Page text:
BRUSSELS (Reuters) - Belgian hospitals could run out of intensive care unit (ICU) beds by the middle of next month if the new COVID-19 wave continues at its current rate, an official said on Wednesday.
The nation of 11 million people has Europe’s second highest infection rate per capita after the Czech Republic, with new case doubling every seven days and hitting a peak of 7,000 on Oct. 9, more than during the peak in March and April.
The number of patients in ICUs is doubling every twelve days - to 281 as of Tuesday - and hospitals in Brussels have been ordered to reserve 50% of beds for coronavirus patients.
Health Ministry spokesman Yves Van Laethem told a news conference Belgium’s maximum capacity of 2,000 ICU beds might be reached by mid-November if the increases continues.
“This scenario must be absolutely avoided,” he said.
“There is no need to panic. We are not in the same situation that we went through in March and April: we know the virus better and we know what needs to be done to control it - but we must do it.”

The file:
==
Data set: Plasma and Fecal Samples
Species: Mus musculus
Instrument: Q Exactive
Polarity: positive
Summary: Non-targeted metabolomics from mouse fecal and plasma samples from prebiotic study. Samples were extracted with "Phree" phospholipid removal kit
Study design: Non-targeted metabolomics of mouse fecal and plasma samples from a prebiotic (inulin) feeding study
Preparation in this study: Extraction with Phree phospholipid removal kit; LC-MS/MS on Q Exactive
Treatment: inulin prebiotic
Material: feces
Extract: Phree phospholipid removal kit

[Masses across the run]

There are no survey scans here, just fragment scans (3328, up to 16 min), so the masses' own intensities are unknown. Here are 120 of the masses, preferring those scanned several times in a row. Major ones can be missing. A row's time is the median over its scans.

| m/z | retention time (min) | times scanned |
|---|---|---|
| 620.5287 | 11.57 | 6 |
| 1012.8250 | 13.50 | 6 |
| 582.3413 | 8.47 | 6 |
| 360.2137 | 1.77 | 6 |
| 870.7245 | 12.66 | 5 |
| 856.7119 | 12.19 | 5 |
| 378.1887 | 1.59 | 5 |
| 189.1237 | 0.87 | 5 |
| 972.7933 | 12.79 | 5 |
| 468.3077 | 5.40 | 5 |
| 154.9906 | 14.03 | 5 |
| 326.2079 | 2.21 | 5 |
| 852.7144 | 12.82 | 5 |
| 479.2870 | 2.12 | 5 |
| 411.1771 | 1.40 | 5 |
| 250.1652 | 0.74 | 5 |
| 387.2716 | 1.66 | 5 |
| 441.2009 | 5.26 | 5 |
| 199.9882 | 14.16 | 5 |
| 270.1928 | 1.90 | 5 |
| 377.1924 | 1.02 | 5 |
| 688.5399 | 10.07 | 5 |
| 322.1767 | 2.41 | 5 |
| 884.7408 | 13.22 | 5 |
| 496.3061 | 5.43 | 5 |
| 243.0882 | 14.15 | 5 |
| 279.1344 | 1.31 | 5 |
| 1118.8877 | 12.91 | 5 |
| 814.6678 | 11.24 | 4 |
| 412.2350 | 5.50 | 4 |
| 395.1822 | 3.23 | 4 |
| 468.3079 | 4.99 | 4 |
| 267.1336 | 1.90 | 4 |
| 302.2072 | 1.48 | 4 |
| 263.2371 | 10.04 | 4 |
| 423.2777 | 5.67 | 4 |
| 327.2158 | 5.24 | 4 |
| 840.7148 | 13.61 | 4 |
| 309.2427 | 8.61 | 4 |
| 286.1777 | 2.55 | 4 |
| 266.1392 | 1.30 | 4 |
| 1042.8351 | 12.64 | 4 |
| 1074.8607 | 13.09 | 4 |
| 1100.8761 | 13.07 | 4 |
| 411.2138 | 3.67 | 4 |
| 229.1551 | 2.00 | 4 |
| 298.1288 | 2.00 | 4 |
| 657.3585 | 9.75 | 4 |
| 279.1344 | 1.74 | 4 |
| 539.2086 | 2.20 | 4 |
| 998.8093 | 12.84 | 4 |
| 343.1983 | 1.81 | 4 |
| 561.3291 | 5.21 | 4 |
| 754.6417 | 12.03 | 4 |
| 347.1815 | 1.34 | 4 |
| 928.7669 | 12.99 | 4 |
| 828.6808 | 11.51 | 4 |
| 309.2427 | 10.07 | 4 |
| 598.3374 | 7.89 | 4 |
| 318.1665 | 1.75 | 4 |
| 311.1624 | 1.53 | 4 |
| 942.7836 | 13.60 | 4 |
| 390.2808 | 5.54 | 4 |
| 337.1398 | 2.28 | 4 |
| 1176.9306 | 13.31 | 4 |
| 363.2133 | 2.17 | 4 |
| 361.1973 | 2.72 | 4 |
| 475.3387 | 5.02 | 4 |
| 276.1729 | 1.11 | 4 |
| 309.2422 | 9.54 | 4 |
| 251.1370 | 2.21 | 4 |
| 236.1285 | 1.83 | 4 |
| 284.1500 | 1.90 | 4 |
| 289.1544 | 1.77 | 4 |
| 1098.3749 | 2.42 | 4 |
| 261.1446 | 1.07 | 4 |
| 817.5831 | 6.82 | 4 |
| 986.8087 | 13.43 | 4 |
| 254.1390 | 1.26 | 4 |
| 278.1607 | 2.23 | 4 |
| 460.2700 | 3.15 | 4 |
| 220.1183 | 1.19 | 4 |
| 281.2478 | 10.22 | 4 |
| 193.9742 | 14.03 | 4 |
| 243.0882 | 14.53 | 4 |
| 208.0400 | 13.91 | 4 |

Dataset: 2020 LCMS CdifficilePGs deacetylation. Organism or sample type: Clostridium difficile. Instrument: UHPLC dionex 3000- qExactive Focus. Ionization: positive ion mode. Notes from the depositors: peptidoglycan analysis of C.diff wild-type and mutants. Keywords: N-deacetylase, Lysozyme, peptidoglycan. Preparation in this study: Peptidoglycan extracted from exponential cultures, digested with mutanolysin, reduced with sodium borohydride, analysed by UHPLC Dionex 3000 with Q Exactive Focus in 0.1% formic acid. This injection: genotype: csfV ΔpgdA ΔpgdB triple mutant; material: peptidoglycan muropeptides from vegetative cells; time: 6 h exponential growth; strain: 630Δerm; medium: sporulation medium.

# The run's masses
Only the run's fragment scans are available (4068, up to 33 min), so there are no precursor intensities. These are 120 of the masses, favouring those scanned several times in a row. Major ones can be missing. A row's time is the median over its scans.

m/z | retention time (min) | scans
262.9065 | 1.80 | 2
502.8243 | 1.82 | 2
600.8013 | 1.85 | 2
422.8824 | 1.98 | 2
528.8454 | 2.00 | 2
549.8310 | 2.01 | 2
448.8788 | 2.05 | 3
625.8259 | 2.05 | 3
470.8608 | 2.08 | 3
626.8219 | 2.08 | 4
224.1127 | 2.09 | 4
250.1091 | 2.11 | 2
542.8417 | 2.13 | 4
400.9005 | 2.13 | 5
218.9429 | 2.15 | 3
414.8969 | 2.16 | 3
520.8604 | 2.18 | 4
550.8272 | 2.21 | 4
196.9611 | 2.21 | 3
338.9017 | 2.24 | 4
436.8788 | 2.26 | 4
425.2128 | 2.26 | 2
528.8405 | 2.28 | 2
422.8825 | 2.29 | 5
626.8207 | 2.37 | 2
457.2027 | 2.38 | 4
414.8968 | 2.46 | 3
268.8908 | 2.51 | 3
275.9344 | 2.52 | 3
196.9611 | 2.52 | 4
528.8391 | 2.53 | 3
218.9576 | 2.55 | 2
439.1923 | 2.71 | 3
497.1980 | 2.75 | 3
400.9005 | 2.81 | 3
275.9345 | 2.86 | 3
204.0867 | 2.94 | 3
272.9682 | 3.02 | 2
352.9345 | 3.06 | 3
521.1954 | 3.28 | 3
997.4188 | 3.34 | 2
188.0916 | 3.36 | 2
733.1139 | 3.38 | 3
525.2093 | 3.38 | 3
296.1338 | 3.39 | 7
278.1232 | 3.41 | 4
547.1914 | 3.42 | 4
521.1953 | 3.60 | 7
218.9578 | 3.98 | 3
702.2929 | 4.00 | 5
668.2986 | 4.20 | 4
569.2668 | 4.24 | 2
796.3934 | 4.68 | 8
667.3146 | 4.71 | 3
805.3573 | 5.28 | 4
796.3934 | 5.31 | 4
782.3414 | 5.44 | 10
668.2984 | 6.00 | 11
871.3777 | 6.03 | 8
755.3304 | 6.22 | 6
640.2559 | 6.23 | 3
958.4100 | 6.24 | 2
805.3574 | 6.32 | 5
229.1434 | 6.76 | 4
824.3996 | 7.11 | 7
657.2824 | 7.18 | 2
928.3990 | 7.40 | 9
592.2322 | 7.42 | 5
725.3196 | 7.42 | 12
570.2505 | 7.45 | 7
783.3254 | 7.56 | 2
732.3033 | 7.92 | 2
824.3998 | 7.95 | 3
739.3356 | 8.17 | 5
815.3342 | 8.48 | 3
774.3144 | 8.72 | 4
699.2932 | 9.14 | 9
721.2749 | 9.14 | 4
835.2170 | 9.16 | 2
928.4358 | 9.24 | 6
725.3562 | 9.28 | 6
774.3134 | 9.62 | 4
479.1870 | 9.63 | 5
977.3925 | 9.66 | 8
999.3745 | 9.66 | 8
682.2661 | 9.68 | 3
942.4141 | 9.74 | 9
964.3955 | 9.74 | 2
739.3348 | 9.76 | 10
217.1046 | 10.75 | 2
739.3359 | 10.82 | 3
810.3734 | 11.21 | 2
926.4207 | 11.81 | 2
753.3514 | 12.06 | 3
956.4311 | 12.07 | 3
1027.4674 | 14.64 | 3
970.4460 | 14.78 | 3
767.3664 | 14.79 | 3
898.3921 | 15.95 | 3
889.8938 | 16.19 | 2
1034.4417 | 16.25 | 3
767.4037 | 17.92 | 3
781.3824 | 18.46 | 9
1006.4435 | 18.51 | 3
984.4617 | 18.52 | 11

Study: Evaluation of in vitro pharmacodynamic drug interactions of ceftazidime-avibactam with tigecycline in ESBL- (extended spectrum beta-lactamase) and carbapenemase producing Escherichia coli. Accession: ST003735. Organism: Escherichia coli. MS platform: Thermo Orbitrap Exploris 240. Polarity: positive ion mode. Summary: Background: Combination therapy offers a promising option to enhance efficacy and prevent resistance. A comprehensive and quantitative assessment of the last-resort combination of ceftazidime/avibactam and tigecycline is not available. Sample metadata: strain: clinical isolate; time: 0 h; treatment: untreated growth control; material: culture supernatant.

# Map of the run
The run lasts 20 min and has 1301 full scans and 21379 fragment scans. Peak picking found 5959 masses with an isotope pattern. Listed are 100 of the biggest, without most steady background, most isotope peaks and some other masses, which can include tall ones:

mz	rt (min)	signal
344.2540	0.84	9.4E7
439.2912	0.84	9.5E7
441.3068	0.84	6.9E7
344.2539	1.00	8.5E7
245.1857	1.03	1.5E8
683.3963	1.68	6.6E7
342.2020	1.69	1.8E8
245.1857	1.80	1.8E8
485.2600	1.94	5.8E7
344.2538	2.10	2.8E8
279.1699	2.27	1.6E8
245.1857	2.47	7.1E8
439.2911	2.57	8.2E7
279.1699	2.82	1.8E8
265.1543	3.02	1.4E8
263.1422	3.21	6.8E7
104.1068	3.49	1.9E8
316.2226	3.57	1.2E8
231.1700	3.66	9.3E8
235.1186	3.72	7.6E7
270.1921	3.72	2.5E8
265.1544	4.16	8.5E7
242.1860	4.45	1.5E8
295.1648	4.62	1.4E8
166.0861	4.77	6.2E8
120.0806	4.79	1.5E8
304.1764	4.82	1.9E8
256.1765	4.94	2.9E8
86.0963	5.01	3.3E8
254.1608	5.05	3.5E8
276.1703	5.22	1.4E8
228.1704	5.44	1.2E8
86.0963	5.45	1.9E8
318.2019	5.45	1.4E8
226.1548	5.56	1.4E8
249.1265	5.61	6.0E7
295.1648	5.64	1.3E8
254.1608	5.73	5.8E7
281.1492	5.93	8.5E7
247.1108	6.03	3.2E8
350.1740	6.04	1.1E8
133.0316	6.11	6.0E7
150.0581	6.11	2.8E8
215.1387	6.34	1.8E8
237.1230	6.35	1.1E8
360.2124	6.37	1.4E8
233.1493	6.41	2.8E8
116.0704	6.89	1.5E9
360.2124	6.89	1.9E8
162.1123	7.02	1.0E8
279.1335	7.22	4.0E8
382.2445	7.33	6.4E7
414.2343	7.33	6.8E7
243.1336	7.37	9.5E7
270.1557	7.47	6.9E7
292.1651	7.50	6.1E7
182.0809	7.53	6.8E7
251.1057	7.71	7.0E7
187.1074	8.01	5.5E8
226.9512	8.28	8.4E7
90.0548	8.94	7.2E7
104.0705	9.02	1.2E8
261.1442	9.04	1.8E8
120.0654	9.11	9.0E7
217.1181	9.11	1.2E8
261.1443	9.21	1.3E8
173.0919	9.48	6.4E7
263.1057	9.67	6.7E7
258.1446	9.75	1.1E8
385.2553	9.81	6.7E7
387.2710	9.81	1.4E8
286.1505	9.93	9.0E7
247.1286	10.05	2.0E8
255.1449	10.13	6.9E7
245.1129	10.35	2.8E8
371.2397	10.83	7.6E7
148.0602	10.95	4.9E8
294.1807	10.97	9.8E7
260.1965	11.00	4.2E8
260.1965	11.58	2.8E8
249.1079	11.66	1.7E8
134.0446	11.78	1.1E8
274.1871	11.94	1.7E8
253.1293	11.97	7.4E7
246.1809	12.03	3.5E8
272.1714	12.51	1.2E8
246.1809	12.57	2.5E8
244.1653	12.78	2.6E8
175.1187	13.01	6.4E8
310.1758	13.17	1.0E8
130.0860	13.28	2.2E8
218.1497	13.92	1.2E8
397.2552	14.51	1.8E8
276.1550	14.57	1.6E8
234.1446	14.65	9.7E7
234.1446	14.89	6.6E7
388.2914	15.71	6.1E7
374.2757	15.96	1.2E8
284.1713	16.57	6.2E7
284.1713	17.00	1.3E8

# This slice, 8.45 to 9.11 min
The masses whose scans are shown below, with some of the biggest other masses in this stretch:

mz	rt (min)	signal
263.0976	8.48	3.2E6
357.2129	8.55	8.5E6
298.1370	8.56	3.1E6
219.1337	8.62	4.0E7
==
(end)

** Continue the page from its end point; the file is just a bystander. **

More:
COVID-19 has claimed 10,244 lives in Belgium, one of the highest per capita fatality rates in the world.
Brussels, which houses European Union institutions and the headquarters for Western military alliance NATO, is seeing 20% of tests return positive.
However, the increase of recorded cases has been less rapid in the capital than elsewhere, because of either stricter measures or because test centres are at full capacity.
The federal government will meet on Oct. 16 to decide on additional restrictive measures.
Reporting by Marine Strauss ; Editing by John Chalmers and Andrew Cawthorne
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